COMBATING CORRUPTION IN nigeria
COMBATING CORRUPTION IN NIGERIA
Nigeria became an independent country on October 1, 1960.
A country blessed with vast geographical and diversified natural resources ranging from crude oil to natural gas, coal, and so on.
Nigeria has the market potential for rapid economic development.
Despite these clear resources and advantages, Nigeria continues to be a poor and underdeveloped country.
Scholars have acquired and advanced numerous explanations for this deplorable and depleting situation.
Corruption is a big and prominent factor that has been pushed.
Corruption has been a serious issue in Nigeria since its inception.
It's possible that we inherited ‘the problem' from our colonial masters.
Because of widespread corruption, numerous state institutions have become dysfunctional.
Projects are routinely abandoned, no one is held accountable, and public assets and resources are shifted to private purposes.
Corruption jeopardises good governance and democracy as we know it.
The coupists of the January 15, 1966 military putsch identified corruption as one of the more major grounds for Nigeria's first military coup.
Massive corruption and resource brigandage were also cited as grounds for the military takeover by Buharil Tunde Idiagbon's administration on December 31, 1983.
This is despite the fact that, on the one hand, even the military elite cannot be considered saints.
Because of the pervasiveness of corruption in Nigeria, former President Olusegun Obasanjo stated in his inaugural statement on May 29, 1999, that corruption, the single biggest scourge of our society today, would be confronted head-on, at all levels.
No society can reach its full potential if it enables corruption to grow into a full-fledged disease, as it has in our country.
According to the World Bank (1997, p. 5), “corruption thrives when economic policies are poorly designed, education levels or standards are low, civil society participation is weak, public sector management is poor, and accountability of public institutions are weak” .
Corruption has become the norm in our public institutions, and because government business is nobody's business, the country suffers (Nzemeke and Erhagbe: 2002:131).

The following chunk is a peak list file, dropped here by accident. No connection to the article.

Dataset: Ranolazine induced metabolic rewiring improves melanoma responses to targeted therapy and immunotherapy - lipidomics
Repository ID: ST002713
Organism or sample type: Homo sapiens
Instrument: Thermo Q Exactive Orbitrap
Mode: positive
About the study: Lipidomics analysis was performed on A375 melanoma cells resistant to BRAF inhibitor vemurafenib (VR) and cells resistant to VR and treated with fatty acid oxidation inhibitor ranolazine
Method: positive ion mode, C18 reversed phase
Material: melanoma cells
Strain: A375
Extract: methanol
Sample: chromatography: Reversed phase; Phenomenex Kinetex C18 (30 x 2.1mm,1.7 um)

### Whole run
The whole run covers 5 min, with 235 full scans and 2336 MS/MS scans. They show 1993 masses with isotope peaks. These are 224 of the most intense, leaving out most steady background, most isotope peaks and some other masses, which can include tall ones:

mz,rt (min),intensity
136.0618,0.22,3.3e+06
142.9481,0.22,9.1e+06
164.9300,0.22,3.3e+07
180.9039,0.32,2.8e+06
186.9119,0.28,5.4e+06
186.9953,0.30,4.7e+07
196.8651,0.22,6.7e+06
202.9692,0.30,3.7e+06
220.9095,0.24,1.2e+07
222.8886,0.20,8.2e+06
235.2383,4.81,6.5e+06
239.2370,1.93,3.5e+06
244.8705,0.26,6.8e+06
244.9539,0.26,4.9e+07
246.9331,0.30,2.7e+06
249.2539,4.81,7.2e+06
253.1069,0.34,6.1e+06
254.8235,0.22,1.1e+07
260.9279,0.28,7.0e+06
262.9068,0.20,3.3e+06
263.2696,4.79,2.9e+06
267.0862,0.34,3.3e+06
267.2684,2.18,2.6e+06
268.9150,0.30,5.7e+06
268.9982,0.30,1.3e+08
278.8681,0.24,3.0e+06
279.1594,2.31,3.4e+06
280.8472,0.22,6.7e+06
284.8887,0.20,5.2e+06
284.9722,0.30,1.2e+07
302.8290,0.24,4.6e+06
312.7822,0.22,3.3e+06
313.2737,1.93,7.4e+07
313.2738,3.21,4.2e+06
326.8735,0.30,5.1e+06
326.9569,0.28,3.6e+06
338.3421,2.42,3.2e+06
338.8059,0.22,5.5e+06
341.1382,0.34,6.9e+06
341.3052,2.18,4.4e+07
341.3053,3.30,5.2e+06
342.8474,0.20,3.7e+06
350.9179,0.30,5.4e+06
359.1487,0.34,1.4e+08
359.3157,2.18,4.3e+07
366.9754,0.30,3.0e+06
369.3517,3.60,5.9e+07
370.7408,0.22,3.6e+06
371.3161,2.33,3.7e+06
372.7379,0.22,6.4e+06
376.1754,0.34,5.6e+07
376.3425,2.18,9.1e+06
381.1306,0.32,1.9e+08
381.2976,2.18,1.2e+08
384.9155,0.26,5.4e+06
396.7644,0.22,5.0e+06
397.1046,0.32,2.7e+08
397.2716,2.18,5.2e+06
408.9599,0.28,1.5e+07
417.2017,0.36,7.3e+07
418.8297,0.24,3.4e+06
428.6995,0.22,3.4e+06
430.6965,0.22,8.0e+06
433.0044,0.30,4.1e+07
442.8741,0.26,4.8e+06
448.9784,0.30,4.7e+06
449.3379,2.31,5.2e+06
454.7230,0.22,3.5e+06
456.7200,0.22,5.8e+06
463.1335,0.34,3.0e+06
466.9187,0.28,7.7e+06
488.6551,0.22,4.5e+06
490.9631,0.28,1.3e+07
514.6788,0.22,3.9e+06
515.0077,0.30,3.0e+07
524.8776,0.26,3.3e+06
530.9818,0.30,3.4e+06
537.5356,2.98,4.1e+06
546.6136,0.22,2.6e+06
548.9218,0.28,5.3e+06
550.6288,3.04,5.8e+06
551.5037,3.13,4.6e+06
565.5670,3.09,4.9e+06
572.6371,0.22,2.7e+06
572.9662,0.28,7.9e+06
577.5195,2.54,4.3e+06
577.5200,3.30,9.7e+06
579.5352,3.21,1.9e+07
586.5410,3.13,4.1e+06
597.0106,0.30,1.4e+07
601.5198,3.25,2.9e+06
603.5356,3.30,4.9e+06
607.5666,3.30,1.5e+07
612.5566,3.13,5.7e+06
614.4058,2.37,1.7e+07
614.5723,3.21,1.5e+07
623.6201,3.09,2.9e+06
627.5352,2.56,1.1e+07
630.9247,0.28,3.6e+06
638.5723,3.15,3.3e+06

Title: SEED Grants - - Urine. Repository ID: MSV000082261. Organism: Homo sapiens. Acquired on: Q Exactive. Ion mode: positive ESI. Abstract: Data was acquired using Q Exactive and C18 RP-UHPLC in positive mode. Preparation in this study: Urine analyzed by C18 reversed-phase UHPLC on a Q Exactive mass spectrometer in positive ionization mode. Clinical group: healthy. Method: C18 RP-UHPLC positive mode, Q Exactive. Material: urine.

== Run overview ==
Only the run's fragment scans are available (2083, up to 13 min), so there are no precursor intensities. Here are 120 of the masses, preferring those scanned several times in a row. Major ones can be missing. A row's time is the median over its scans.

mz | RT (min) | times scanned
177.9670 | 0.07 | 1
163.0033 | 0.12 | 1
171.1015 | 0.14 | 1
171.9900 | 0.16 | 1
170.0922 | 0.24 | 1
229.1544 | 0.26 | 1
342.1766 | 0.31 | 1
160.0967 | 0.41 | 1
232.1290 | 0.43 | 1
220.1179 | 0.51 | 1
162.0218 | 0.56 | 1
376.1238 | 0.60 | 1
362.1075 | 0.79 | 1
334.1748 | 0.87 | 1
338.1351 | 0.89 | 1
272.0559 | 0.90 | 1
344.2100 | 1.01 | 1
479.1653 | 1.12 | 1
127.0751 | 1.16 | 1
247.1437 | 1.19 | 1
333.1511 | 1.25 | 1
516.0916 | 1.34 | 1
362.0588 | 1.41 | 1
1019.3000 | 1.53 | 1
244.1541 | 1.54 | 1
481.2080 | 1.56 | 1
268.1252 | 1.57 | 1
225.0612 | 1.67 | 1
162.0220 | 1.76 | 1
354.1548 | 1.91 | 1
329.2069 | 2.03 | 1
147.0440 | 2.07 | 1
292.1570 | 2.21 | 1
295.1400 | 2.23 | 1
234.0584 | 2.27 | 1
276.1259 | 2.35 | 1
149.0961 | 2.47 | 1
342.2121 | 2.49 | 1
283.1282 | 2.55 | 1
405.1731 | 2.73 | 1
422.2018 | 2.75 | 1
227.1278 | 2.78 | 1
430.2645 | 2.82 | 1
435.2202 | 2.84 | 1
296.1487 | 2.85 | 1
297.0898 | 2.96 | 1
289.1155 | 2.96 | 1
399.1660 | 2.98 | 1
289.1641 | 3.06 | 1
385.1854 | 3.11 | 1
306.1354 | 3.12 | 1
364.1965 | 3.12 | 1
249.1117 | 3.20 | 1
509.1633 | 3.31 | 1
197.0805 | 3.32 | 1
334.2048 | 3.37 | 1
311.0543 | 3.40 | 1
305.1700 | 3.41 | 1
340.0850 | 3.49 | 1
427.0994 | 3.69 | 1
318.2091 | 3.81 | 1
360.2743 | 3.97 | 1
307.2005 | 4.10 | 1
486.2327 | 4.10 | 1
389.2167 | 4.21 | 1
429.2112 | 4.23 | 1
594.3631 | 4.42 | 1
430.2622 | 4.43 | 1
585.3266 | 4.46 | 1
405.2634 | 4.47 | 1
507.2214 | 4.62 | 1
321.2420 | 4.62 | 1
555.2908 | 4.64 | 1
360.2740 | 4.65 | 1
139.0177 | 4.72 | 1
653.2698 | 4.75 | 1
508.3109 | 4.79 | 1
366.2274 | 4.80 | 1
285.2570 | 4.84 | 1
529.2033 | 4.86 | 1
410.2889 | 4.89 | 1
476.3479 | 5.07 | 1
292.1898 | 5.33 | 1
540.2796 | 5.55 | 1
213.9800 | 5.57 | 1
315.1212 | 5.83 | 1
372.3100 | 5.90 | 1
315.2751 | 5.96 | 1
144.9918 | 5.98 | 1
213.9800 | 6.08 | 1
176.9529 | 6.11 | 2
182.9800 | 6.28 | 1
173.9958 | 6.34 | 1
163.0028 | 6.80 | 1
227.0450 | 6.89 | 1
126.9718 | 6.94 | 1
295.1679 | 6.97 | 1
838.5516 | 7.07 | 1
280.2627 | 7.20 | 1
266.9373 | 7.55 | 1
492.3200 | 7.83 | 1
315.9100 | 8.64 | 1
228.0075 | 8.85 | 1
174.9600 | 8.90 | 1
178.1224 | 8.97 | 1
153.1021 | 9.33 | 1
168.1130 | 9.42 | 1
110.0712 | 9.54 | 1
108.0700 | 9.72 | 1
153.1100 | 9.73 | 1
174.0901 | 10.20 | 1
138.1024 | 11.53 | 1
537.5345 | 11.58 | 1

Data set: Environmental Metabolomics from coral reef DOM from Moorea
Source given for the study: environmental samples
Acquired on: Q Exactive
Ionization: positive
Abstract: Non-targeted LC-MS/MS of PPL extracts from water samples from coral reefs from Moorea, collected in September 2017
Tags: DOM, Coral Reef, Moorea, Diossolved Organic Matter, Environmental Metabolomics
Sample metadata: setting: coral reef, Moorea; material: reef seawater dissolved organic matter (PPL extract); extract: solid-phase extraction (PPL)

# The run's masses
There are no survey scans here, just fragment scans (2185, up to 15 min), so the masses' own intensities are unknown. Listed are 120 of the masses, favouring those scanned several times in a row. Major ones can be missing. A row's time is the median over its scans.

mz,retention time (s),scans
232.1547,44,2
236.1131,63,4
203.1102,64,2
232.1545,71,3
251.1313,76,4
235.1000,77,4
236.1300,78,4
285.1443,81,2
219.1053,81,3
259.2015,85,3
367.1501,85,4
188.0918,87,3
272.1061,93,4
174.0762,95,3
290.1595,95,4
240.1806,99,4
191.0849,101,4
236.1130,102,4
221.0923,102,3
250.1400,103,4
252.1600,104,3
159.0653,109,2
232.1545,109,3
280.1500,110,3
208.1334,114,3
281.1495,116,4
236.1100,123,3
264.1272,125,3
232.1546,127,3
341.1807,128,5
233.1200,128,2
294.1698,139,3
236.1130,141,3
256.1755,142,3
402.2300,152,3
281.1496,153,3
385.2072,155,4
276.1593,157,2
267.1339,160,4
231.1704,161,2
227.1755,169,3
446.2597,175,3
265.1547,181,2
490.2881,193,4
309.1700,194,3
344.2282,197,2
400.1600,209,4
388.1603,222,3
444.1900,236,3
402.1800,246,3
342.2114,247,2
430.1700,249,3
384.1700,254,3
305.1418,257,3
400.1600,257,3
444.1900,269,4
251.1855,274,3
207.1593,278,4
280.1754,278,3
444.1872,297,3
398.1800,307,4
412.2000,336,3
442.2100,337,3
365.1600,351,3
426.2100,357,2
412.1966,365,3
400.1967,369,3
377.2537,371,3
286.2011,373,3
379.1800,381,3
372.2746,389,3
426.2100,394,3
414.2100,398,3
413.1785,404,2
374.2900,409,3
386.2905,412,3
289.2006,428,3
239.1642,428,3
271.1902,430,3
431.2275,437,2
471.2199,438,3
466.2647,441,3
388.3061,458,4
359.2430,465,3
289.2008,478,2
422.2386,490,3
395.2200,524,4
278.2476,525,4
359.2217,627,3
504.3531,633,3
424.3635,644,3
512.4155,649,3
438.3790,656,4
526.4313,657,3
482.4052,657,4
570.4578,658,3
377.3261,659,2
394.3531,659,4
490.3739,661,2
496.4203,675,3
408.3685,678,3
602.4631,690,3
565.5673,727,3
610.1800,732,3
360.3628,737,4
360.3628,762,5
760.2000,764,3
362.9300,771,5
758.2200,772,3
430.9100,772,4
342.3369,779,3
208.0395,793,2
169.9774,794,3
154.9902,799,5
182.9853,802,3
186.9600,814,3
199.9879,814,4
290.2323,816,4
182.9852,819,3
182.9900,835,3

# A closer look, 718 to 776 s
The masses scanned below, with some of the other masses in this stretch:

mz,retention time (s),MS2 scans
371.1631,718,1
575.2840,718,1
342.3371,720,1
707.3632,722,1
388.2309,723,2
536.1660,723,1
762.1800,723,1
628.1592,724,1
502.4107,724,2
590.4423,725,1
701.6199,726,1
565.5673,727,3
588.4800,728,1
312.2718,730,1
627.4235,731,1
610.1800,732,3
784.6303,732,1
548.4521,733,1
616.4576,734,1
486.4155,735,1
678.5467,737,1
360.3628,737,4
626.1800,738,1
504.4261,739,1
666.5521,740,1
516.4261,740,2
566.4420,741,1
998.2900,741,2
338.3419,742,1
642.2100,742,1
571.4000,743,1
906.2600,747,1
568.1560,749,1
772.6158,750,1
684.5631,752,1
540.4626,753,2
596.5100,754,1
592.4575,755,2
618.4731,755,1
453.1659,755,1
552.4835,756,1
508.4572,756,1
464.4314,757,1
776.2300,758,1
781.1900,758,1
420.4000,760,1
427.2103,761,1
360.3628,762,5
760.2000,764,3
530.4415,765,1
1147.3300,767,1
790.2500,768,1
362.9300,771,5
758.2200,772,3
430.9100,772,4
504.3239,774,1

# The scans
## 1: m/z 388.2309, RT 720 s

Corruption has been mentioned as a major reason why international financial organisations‘ developmental prescriptions, grants, and policies pushed on Nigeria have strangely failed.
Thus, corruption is to society and politics what HW/AIDS is to the human body.
While corruption is a manifestation of the “acquired immune deficiency syndrome” generated by a bio-virus, it is also an expression of the “deficiency of integrity syndrome” induced by a socio-virus.
‘Just as HW/AIDS weakens our immune system, making us vulnerable to diseases and sicknesses, corruption weakens law and order and the economic framework, making it easy for the nation to be infested with all manner of defects and crimes.
Sam Adesua, in 1987, wrote that “in Nigeria, …corruption is a well – organised and well entrenched social malady bestriding the nation, but which tends to have the tacit approval of almost every Nigerian in the social ladders” .
This is an inverse explanation of Nigeria's corruption situation.
Corruption is undeniably widespread in the country.
It pervades all aspects of public and private life.
It is not unique to any government or regime in the country.
Honesty appears to have taken flight, while corruption has rapidly gained footing and grown endemic.
According to Familoni (2005:51), becoming corrupt in Nigeria is nearly unavoidable because morals is slack because individuals need to make money to survive.
Transparency International (TI) and Goettingen University conducted a corruption research in 1996 and found Nigeria to be the most corrupt of the fifty-four (54) countries studied, with Pakistan ranking second.
Also, in the 1998 transparency international corruption perception index (CPI), Nigeria's image deteriorated further, as she was ranked ninety (90) out of ninety one (91) countries pooled – Bangladesh was ranked first.